ปลากะพงนึ่งมะนาว (Plah Kapong Neung Manao)
Rated 4 Stars from 3566 reader reviews
First published on June 6, 2015
Recipe by W. Tipsuwan
Steaming is such an excellent tasting and healthy way to cook fish. This recipe for Plah Kapong Neung Manao has a deliciously fresh salsa topping that is made with hot chili, garlic, and cilantro in a sweet and sour lime juice base. The fish we cooked is the Barramundi, or the Asian Sea Bass, but this recipe can be used with many different types of fish. In Thailand we always cook the whole body of the fish, including the head, as cooking the fish this way releases a lot of flavor from the bones. However, you can do this recipe using filleted fish if you prefer.
To do this recipe we recommend using a whole fish, but be sure it is short enough to lay out flat in the steamer that you'll use. Here we used an Asian Sea Bass, but you can use whatever type of fish that you like. Just clean, scale, and remove the intestines, but leave the head on for more flavor in the pan drippings. You don't have to eat the head, and if it bothers you, you can remove it before serving.
I like to use coconut sugar whenever possible, as it give the recipes a candy-like flavor that refined sugar just doesn't have. Because our "salsa" is not cooked, we need to dissolve the sugar first before mixing it with the other ingredients. Here I just used 2 tablespoons of sugar and one tablespoon of water, heat it for a few seconds in the microwave, then stir it up well to make a thick coconut sugar syrup. Don't let it boil, just get it hot.
Squeeze some fresh limes, chop the garlic and cilantro, and cut the chilies. The finer you chop hot chilies, the spicier the salsa will be. Here I used about 3 - 4 Thai hot chilies, but if you prefer to make a mild salsa, you can use sweet red pepper, or even mix them to tone it down some. It will still taste great.
Stir together the dissolved sugar syrup, fish sauce, and lime juice. Add the garlic and red chili and stir it well. Do not add the chopped cilantro until just before serving so it stays nice and fresh. Let it sit and marinate for about 10 minutes, which is just about enough time to steam the fish.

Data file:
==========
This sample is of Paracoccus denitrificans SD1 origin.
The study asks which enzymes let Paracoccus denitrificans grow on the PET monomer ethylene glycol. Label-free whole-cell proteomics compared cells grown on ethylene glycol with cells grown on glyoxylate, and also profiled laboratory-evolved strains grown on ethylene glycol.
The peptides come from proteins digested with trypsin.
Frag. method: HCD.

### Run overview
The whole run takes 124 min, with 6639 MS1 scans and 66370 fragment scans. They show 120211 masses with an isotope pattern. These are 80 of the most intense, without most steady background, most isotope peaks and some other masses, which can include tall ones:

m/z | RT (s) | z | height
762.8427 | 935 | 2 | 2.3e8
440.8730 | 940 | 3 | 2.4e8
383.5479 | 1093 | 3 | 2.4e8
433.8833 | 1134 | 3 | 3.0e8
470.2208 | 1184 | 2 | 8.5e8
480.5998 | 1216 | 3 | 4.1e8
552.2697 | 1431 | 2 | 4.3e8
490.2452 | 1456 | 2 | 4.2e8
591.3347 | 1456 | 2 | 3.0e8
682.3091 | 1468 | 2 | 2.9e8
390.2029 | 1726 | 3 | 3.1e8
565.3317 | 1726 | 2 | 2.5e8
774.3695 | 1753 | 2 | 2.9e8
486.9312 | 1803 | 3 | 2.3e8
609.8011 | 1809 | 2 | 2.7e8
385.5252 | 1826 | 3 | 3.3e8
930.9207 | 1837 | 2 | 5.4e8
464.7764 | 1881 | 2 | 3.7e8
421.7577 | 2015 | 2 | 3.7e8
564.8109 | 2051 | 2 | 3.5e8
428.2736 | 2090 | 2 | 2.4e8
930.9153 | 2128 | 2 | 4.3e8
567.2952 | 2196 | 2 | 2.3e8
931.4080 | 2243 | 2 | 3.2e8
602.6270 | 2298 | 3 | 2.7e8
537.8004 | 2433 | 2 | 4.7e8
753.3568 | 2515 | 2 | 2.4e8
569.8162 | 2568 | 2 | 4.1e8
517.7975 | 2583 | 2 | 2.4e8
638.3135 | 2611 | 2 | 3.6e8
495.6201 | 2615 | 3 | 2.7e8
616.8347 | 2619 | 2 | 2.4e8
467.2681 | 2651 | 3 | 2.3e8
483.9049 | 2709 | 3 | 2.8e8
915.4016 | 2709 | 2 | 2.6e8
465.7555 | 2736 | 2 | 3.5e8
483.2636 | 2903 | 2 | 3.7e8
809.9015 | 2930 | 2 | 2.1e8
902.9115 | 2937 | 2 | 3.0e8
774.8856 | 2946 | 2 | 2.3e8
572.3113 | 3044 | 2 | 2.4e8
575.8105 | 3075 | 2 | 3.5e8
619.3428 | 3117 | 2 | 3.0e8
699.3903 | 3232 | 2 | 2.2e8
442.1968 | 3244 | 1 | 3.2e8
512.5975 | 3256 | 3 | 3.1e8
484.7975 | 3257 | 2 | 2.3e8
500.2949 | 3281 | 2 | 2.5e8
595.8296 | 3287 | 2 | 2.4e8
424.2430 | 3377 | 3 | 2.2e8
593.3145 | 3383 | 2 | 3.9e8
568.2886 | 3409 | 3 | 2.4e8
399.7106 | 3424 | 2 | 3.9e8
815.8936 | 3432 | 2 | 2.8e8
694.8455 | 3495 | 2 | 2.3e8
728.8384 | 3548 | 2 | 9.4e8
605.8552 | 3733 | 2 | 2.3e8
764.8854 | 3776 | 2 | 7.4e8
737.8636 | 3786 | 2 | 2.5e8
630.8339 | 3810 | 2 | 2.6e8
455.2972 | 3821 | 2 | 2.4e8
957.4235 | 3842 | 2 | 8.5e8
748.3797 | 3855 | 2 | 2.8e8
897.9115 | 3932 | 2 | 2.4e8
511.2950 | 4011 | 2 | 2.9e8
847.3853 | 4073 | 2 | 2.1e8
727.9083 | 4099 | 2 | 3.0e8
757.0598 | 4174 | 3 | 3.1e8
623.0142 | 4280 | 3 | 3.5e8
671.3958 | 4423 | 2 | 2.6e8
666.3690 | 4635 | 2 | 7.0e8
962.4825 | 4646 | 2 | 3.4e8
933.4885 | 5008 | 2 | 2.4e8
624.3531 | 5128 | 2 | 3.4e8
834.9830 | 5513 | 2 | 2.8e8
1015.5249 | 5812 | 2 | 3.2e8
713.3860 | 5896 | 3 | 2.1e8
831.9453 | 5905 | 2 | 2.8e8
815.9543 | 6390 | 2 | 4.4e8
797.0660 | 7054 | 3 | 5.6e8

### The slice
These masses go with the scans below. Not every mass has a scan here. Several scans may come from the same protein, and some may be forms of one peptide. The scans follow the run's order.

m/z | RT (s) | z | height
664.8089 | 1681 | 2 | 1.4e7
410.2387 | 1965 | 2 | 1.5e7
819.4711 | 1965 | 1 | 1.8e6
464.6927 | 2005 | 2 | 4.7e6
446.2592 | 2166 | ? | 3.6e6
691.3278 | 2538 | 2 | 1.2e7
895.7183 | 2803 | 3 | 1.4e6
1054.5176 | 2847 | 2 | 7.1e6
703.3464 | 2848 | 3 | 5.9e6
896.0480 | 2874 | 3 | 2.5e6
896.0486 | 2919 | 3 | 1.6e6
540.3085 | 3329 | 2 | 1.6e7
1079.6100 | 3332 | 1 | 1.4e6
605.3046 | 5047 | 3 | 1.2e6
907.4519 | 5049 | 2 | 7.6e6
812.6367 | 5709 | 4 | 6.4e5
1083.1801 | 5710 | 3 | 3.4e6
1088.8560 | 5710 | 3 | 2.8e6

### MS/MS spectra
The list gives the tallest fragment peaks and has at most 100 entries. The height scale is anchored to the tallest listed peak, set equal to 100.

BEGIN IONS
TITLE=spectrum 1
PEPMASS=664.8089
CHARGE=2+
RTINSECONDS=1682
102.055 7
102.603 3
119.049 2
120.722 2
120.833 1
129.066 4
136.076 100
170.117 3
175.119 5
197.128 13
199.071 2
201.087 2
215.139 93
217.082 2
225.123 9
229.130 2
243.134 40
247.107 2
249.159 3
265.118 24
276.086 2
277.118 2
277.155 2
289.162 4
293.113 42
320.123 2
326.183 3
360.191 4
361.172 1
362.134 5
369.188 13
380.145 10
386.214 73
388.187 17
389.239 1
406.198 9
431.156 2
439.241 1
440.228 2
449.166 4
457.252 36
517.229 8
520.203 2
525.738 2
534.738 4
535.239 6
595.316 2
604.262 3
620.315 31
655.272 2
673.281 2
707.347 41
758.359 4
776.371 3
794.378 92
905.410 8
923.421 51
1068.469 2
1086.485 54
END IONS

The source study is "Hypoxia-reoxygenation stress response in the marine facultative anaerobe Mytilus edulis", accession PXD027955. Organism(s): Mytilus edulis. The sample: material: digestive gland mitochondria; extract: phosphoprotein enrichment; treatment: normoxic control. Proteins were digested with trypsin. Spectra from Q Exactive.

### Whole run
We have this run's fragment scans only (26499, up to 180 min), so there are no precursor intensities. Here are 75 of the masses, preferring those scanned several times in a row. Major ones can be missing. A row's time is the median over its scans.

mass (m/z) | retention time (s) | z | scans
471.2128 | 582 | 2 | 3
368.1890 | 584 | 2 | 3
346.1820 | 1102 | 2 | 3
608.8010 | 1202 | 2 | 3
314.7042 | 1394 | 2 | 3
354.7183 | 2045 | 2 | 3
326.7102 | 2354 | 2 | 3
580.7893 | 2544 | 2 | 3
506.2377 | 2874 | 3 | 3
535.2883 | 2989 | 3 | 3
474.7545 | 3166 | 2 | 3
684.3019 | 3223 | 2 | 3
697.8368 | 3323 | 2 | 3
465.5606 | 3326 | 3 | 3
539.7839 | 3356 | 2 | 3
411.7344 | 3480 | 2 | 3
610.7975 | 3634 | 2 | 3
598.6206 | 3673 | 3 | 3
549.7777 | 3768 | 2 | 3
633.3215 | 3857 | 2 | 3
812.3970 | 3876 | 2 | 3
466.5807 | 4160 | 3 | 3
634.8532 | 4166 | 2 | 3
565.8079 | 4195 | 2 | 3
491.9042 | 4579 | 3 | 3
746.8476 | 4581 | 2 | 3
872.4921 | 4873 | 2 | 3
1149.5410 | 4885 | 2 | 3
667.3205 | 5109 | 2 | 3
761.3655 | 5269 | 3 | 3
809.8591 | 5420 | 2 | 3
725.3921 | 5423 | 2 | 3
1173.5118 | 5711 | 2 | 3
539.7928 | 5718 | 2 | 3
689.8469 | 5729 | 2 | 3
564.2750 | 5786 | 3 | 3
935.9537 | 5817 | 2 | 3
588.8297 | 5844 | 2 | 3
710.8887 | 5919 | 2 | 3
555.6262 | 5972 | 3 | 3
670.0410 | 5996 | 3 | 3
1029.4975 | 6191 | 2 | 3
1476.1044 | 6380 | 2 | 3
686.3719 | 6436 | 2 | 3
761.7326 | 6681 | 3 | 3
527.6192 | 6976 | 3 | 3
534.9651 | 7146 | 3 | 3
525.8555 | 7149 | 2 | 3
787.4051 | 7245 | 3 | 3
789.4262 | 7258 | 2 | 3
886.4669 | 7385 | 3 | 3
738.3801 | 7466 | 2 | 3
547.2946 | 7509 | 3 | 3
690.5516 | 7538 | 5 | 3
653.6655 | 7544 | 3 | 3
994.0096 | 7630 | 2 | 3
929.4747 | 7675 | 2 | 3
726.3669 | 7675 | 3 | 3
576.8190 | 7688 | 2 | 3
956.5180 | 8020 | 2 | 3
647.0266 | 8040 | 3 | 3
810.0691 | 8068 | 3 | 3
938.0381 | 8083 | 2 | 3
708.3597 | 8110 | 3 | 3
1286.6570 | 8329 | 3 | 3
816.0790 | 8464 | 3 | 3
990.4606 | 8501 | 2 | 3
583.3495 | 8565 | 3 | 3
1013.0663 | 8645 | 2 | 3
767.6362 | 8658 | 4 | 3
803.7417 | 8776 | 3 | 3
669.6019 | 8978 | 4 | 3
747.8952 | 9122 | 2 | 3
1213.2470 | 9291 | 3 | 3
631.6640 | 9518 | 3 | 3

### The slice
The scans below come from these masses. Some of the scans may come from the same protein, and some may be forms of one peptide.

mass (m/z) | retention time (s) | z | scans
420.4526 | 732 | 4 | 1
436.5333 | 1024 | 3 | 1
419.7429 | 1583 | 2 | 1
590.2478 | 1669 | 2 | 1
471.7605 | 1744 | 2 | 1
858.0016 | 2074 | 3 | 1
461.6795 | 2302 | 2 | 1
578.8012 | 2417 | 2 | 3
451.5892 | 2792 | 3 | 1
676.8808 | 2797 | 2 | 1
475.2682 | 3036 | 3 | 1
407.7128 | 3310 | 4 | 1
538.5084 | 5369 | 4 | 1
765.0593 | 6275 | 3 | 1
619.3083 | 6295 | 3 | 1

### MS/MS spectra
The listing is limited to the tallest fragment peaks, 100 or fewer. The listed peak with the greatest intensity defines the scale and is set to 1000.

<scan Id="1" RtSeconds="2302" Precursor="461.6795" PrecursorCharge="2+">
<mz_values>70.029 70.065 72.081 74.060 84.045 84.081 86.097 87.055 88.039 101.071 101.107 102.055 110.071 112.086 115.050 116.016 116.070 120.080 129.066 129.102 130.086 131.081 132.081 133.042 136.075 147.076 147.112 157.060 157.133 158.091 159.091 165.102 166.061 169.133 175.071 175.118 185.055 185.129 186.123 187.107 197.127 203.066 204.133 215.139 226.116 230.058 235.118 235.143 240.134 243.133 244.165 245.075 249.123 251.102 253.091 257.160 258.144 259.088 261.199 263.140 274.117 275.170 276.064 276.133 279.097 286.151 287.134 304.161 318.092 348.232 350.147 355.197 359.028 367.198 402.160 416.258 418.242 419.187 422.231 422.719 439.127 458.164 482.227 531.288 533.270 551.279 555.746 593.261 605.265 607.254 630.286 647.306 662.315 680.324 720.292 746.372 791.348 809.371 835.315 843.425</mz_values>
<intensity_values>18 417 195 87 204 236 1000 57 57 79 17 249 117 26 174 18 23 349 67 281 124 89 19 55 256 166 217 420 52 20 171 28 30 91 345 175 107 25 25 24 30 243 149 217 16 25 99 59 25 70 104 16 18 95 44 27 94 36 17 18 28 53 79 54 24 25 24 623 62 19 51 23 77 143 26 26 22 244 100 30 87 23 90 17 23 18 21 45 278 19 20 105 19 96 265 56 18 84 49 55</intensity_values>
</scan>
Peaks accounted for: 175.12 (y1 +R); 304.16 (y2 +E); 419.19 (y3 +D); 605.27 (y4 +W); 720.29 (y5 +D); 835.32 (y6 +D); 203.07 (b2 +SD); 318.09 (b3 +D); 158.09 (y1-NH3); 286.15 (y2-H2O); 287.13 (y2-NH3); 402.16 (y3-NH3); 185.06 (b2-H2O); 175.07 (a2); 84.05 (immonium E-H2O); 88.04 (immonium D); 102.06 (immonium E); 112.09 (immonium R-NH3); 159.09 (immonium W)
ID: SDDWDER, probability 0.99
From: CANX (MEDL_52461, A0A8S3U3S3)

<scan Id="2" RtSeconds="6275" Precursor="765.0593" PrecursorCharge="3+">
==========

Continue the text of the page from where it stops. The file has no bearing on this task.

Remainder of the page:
This fish it just a little long for my steamer, so I cut the tail off a little. Cut the thicker sections of the fish body across, all the way to the bone in 2 or 3 places. Do this on both sides of the fish to help it cook evenly.
Lay the fish in an oven safe dish that will allow a little space all around once it is in the steamer. I used a glass pie plate. I like that I can see through it, and it is deep enough to catch the juices from the cooked fish. Steam the fish for about 5 or 6 minutes, then check it to see how it's doing. It is done when you can pull the fish away from the center bone at the thickest portion. The head and jaw bone will be loose and easy moved. Raw meat will be clear, so if you see clear fish just cook it a little more. This fish took about 9 minutes.
In Thailand we serve a fish like this in a special metal platter that has a little charcoal fire under it to keep the fish warm, but here I show you that it can be done on a plain platter. Just serve immediately while the fish is still hot. I used Chinese celery tops on the side. They make a nice garnish, but we eat it along with the fish and salsa as a kind of salad. Transfer the fish to the serving platter and pour all the juices left in the cooking plate over the fish.
Add the chopped cilantro to the salsa and stir it up well, then top the fish with about half of it. Serve the remaining half of the salsa in a small bowl on the side.
Serve immediately with hot steamed rice and other foods. In Thailand we eat it by flaking the fish off the skeleton with a spoon and fork, then eating it with rice and the sauce until the first side is gone. Turn the body over and this point and add the remaining salsa.